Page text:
Portraits of Italian literary greats (L) Giovanni Boccaccio and Dante, by Andrea del Castagno and texts by Dante or inspired by him are among some of the around 300 works at the “Dante: The Vision of Art” exhibition. (Fabio Blaco/The Uffizi Galleries)
Nearly 700 years ago, in September 1321, the Italian literary great Dante Alighieri died.
Dante wrote poetry and important theoretical works on a wide range of topics, including moral philosophy and political thought. For his works, he drew inspiration from the ancient classics by writers such as Virgil and Cicero.
In Florence, Dante sat on the Council of Priors, a position of high governance. His opposition to the pope’s annexing of Tuscan land led eventually to his being sentenced to death if he were to set foot in Florence again.
It is believed that Dante wrote most of his best works, including “The Divine Comedy,” his most famous, when he was in exile. Rather fittingly, a commemorative exhibition called “Dante: The Vision of Art” recently opened at the San Domenico Museums of Forlì, in northern Italy, the very town that Dante fled to in 1302, from Arezzo (80 miles southeast of Florence).
The exhibition is a joint collaboration of The Uffizi Galleries in Florence and the Cassa dei Risparmi of the Forlì Foundation.
The exhibition draws together around 300 artworks from world-class museum collections across the globe. The Uffizi Galleries alone have contributed some 50 works, including famous portraits of the poet and a set of drawings by Michelangelo.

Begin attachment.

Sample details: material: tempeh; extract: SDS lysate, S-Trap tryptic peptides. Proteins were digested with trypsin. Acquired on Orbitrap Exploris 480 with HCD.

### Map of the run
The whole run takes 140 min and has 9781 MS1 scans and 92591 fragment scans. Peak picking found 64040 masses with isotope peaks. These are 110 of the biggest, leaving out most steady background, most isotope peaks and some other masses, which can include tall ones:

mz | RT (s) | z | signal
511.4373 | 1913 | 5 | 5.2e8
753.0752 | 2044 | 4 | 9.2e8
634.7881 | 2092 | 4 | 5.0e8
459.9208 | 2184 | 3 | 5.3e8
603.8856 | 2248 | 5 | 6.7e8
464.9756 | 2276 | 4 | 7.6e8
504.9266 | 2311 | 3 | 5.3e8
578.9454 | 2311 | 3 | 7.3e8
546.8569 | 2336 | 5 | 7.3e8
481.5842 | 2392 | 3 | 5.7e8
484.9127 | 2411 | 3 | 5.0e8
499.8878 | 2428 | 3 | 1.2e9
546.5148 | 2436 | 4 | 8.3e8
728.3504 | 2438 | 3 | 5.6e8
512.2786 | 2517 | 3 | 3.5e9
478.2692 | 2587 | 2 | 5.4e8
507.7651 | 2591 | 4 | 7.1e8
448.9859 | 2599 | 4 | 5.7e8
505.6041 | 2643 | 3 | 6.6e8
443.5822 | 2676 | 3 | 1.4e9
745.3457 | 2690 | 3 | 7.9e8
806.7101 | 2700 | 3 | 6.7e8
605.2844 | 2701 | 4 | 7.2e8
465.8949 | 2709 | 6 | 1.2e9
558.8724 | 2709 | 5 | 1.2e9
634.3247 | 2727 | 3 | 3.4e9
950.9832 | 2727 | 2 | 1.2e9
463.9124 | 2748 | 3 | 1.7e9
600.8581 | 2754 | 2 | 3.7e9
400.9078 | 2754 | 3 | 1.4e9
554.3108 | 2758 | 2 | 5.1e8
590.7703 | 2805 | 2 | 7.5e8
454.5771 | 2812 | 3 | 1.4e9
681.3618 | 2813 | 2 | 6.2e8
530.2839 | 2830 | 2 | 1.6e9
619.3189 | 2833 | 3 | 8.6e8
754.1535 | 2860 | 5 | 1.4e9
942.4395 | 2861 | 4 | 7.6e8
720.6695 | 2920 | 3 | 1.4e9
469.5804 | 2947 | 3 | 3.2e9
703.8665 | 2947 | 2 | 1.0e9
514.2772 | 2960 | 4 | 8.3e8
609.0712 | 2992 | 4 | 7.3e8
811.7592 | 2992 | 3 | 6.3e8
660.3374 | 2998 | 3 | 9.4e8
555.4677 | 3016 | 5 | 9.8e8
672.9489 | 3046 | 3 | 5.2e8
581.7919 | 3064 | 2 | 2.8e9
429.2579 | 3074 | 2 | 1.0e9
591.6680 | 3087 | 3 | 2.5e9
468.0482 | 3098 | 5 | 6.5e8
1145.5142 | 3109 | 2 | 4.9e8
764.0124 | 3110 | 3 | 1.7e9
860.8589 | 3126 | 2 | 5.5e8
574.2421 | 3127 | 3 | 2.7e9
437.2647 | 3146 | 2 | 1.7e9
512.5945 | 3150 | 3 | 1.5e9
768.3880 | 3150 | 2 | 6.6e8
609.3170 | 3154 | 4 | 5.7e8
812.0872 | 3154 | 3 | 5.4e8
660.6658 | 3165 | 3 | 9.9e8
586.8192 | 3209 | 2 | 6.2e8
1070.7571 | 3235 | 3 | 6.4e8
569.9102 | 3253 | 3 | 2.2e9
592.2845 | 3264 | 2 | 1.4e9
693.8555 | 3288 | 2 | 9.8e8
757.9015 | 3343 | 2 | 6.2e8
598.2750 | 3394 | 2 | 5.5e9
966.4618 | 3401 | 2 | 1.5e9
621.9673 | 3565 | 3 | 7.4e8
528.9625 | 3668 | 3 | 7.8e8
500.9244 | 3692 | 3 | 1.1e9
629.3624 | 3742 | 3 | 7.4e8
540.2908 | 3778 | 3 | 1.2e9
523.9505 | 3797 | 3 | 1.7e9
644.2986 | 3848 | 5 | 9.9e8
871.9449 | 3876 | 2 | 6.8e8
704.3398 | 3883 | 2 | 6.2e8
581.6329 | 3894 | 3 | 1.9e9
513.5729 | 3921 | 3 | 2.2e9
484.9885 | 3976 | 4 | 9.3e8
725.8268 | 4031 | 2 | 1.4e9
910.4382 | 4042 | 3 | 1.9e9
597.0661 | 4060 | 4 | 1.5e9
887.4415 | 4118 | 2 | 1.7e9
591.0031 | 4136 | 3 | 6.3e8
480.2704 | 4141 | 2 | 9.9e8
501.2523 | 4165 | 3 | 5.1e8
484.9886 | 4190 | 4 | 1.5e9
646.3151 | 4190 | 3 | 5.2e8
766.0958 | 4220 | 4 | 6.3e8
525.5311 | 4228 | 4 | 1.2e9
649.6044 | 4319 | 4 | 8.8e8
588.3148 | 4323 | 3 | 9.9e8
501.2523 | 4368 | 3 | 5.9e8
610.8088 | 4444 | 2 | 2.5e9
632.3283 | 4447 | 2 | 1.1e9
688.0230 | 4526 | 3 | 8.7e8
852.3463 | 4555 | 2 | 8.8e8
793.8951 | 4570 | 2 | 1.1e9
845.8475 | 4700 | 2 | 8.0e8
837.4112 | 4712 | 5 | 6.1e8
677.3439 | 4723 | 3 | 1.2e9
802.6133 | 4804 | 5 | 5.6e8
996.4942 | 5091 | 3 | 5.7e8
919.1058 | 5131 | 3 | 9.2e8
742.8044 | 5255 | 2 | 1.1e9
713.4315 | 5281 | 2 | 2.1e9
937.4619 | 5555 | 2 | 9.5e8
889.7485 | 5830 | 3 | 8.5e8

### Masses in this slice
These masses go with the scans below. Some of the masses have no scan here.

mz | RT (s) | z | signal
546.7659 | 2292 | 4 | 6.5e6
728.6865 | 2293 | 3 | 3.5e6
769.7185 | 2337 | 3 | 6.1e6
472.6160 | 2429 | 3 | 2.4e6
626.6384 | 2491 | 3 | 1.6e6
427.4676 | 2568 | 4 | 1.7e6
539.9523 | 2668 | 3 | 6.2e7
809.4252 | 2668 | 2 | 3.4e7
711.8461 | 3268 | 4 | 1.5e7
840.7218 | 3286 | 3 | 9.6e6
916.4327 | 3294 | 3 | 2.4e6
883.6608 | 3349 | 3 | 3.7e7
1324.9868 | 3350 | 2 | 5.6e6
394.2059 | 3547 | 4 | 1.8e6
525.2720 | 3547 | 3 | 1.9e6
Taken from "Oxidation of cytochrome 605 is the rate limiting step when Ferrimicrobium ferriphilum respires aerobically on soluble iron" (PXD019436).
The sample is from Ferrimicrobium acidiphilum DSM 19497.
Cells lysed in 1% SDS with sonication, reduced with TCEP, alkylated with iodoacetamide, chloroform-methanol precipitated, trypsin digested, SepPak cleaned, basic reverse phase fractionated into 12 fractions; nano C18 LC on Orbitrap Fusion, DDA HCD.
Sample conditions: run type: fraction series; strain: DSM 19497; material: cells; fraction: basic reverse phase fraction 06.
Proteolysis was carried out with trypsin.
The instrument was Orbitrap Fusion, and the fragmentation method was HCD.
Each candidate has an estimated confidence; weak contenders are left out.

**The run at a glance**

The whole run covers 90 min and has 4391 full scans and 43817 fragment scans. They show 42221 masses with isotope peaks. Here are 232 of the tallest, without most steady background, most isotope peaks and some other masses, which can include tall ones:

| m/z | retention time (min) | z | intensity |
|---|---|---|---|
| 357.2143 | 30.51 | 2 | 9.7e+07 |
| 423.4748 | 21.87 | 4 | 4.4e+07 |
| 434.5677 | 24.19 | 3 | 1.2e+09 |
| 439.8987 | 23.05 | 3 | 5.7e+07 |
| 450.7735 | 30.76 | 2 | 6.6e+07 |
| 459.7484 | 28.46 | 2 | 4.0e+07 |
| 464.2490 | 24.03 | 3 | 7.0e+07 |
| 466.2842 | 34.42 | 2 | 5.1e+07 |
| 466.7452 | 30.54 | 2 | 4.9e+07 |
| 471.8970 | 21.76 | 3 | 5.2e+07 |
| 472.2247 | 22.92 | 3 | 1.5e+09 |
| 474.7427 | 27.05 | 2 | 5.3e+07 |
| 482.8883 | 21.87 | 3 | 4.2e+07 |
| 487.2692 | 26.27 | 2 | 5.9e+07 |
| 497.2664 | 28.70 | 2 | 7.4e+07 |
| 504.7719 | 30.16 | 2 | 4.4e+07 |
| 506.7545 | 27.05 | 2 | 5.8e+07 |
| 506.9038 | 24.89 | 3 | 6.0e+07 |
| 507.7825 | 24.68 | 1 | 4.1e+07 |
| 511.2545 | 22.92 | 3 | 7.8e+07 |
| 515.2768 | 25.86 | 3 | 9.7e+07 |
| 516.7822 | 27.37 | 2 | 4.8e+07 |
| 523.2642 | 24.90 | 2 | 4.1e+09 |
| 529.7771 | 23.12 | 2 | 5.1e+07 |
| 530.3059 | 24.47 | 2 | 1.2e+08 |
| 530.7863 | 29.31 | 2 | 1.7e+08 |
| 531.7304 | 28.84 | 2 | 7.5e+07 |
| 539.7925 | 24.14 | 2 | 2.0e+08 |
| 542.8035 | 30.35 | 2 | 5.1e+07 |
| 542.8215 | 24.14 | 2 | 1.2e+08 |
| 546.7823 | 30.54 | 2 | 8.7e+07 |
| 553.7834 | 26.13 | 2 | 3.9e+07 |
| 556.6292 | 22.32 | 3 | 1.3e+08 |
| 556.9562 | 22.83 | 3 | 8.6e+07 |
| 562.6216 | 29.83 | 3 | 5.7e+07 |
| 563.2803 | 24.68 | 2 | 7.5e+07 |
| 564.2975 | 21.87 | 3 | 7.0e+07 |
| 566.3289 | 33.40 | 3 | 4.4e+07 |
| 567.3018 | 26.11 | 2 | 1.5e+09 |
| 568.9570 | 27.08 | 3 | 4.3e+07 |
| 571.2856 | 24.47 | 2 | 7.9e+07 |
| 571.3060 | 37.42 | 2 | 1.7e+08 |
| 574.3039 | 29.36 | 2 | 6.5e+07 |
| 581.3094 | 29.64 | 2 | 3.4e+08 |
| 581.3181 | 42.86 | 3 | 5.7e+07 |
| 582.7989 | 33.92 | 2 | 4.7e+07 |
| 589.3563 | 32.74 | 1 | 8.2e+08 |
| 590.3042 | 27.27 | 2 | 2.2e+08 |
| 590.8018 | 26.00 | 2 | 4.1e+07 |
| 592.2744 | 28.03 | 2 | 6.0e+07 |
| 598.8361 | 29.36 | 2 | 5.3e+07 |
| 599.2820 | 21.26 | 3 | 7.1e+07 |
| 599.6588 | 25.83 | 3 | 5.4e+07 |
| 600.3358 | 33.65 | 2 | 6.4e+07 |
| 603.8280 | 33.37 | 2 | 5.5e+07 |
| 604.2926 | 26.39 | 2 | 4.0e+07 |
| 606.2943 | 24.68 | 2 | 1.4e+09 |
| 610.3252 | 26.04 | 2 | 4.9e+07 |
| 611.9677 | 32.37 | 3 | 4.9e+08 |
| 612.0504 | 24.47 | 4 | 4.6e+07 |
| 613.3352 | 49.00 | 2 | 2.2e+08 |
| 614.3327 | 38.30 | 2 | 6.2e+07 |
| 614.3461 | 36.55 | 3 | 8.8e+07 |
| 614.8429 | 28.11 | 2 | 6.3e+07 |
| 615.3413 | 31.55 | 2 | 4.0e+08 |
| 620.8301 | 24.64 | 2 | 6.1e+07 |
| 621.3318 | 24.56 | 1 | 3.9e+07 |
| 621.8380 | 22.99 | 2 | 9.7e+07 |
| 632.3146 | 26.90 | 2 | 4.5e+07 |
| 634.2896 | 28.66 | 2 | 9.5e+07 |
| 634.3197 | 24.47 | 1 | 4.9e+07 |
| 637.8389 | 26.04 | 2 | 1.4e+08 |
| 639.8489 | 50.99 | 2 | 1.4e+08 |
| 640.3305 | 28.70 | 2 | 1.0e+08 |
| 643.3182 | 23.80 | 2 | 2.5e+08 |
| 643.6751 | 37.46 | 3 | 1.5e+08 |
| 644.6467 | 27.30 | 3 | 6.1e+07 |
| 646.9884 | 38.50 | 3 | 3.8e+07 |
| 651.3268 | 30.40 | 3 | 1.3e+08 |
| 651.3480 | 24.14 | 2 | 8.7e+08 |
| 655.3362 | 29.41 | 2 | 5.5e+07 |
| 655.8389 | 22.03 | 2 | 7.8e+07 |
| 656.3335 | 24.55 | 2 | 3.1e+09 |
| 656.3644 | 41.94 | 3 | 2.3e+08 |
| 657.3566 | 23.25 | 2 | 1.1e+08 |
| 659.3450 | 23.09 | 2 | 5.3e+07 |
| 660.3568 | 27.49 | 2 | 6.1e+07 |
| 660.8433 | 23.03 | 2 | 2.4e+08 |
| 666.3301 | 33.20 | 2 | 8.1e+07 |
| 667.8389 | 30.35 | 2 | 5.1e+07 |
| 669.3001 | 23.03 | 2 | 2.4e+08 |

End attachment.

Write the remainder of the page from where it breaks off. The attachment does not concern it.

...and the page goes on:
It’s an unprecedented exhibition, both in scale and scope, demonstrating Dante’s influence on art from the 13th century right through to the 20th century and how he inspired artists from the Middle Ages to the Renaissance, Neoclassical, and Romantic eras.
“It’s the first time through the centuries you’ll see the importance and visual fortune of not only the ‘Divine Comedy,’ but really all the literary production of the great poet. We’ll even zoom in on the most famous and important Dante characters through the centuries,” the director of The Uffizi Galleries, Eike Schmidt, said in a press video interview.
Included in the exhibition are first editions of “The Divine Comedy.” Highlights also include many visual interpretations of Hell, Purgatory, and Paradise, the work’s three sections. The exhibition ends with images of Heaven inspired by Paradise Canto XXXIII.
The exhibition “Dante: The Vision of Art,” at the San Domenico Museums in Forlì, runs until July 11. To find out more, visit MostraDante.it